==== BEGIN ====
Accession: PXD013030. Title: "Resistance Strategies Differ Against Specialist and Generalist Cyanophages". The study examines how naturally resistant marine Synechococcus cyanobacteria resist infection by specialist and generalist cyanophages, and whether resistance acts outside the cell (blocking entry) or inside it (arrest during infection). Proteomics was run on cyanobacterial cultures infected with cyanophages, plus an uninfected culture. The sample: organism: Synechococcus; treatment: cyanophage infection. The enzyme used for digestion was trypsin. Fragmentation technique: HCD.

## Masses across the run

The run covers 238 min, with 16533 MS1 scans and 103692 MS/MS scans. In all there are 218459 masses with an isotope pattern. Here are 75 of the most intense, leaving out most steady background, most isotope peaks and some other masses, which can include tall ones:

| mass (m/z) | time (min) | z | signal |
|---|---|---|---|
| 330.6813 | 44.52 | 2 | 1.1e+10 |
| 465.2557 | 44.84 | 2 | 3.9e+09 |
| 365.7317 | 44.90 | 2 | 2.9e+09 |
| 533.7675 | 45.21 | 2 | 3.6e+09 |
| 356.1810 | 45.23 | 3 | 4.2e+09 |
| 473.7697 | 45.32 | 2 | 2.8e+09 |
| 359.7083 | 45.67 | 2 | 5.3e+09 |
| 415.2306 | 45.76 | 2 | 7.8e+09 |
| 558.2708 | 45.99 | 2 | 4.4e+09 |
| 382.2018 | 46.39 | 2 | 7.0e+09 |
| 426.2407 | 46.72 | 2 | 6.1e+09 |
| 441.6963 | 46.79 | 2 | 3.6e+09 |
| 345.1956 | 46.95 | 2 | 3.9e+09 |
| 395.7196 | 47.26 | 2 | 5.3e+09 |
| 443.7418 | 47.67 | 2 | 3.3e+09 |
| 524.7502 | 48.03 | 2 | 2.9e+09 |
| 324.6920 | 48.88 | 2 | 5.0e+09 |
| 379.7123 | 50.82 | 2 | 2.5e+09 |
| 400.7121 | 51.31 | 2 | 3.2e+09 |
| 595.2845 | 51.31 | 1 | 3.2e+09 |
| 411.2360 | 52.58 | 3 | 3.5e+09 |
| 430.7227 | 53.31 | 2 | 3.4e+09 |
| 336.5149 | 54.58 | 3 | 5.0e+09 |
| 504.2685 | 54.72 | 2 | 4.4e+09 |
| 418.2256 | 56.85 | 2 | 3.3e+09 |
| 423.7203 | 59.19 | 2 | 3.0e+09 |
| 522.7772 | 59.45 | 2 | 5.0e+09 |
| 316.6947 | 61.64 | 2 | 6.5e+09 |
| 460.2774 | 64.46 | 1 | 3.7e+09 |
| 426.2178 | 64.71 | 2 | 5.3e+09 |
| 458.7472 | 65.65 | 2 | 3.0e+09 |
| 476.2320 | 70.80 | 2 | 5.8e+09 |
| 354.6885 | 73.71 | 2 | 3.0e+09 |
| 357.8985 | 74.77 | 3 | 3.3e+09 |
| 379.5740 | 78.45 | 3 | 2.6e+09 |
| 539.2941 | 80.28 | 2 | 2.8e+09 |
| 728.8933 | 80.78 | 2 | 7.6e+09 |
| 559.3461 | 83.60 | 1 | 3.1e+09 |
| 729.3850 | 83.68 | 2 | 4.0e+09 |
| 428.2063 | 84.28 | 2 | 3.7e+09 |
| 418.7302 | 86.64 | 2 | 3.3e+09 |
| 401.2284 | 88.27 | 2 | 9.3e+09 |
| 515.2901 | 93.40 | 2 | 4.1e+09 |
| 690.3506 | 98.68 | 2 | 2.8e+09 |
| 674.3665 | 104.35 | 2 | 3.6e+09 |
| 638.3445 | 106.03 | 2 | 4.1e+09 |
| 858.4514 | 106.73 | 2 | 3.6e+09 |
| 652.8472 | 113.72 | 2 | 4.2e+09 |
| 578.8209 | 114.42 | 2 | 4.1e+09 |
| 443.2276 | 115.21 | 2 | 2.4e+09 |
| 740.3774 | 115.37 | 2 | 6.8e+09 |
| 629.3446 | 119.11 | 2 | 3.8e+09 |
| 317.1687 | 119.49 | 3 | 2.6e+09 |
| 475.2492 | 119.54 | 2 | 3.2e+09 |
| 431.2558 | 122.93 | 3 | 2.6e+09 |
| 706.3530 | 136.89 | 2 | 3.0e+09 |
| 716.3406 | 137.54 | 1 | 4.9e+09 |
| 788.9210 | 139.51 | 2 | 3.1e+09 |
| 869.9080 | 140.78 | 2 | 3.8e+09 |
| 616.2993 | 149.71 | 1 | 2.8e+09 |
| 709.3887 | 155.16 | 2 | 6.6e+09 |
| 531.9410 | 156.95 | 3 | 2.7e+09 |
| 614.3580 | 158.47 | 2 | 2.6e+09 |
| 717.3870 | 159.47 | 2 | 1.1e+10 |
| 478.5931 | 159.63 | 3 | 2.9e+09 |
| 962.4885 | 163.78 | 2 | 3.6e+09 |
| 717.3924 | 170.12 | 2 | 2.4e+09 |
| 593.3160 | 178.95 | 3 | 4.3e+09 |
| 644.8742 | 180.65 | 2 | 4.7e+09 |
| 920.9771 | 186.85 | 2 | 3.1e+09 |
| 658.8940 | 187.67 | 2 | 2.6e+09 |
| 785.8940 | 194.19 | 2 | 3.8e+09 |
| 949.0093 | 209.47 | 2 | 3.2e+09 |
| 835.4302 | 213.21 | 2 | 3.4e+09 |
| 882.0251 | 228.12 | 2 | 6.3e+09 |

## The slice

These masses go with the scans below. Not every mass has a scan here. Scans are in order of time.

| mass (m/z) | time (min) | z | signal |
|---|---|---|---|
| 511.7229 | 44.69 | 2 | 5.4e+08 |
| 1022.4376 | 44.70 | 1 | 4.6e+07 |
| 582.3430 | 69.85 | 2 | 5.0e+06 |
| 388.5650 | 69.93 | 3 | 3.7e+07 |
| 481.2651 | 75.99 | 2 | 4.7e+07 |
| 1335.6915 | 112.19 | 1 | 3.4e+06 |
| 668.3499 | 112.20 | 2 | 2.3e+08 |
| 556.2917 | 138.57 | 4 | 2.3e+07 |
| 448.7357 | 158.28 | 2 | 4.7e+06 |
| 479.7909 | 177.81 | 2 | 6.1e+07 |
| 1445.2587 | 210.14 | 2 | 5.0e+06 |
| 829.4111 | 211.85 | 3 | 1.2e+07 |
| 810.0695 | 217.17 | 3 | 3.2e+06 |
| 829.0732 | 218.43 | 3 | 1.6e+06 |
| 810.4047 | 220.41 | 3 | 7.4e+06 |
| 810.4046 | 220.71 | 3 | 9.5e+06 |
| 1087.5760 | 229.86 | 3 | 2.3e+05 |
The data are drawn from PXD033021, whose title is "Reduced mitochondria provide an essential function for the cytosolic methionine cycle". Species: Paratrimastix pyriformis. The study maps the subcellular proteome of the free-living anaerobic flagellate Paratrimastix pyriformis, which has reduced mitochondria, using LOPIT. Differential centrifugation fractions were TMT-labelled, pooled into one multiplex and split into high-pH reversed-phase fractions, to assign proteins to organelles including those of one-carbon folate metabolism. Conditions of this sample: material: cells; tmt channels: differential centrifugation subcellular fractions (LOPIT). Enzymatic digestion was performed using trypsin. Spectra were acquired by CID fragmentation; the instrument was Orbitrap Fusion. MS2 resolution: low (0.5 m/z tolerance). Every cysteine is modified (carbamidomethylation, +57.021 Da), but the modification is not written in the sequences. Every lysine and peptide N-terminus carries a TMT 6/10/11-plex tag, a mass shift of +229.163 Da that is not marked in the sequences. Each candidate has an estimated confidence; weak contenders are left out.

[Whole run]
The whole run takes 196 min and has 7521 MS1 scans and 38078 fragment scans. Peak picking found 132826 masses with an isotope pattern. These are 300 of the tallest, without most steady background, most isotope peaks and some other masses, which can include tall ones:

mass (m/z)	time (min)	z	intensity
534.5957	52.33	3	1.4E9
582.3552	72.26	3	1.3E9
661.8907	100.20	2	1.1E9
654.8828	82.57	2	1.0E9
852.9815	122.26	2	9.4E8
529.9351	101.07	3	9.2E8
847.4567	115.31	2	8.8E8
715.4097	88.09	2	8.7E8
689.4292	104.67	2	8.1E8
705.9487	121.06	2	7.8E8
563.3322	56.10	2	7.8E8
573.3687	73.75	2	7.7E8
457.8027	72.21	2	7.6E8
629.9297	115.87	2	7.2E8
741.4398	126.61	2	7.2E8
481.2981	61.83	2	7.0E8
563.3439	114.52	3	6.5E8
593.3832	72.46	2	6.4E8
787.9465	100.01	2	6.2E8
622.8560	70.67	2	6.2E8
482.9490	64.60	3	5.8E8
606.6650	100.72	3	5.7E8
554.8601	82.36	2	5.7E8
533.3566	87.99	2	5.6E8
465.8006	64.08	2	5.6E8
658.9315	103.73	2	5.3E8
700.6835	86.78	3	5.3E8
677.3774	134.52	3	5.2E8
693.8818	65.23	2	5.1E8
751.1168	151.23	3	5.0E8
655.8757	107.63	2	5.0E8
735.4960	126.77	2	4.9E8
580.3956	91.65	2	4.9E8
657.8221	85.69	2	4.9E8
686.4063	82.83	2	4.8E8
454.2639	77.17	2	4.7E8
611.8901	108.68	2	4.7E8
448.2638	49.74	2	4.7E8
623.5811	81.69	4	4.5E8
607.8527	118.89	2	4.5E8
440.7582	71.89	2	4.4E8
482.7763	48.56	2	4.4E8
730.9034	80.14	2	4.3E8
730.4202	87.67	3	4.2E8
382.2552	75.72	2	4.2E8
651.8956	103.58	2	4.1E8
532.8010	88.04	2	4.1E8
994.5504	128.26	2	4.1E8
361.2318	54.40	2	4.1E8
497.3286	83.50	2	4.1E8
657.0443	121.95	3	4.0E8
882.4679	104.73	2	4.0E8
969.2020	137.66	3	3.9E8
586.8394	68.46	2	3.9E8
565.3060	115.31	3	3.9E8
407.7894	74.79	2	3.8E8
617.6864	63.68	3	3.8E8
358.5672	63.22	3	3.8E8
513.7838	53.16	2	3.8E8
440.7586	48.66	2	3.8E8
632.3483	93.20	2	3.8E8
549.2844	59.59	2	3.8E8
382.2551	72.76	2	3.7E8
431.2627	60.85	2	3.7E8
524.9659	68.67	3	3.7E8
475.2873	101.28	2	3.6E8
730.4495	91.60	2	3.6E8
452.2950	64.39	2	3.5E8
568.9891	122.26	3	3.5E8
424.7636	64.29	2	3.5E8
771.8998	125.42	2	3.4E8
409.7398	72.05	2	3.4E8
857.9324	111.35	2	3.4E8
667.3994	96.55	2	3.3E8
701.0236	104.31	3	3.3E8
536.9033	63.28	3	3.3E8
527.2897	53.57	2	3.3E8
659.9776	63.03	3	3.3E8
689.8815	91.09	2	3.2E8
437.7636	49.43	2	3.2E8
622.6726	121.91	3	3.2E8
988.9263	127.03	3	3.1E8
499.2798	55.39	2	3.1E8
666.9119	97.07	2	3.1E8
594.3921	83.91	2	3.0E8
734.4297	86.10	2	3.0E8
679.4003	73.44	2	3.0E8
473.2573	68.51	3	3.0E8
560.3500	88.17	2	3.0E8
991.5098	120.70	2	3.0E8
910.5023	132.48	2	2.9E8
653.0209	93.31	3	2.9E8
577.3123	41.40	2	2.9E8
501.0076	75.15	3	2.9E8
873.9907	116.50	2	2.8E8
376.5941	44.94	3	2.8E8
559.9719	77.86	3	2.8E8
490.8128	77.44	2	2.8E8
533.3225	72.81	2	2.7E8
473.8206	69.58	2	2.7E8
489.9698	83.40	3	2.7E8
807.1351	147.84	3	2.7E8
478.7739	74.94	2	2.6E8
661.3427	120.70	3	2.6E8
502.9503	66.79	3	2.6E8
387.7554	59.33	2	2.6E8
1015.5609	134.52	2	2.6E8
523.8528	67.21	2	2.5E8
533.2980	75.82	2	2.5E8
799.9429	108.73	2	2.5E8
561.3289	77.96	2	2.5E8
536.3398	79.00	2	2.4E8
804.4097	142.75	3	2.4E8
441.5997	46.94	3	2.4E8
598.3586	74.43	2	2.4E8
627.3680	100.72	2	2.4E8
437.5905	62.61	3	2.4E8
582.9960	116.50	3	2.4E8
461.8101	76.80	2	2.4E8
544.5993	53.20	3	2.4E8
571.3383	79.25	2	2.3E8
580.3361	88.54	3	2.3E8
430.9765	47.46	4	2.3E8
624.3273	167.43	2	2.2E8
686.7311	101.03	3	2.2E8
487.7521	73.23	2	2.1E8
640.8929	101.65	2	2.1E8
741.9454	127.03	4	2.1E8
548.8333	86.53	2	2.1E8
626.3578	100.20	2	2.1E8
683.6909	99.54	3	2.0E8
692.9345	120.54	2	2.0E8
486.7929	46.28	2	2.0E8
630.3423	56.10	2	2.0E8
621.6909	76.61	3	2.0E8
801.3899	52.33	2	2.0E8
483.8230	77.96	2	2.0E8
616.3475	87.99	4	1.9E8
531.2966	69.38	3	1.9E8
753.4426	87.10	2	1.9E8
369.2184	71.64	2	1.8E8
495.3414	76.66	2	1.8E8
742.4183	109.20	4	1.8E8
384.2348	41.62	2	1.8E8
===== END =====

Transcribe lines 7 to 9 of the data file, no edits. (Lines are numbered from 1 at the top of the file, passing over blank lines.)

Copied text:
| 465.2557 | 44.84 | 2 | 3.9e+09 |
| 365.7317 | 44.90 | 2 | 2.9e+09 |
| 533.7675 | 45.21 | 2 | 3.6e+09 |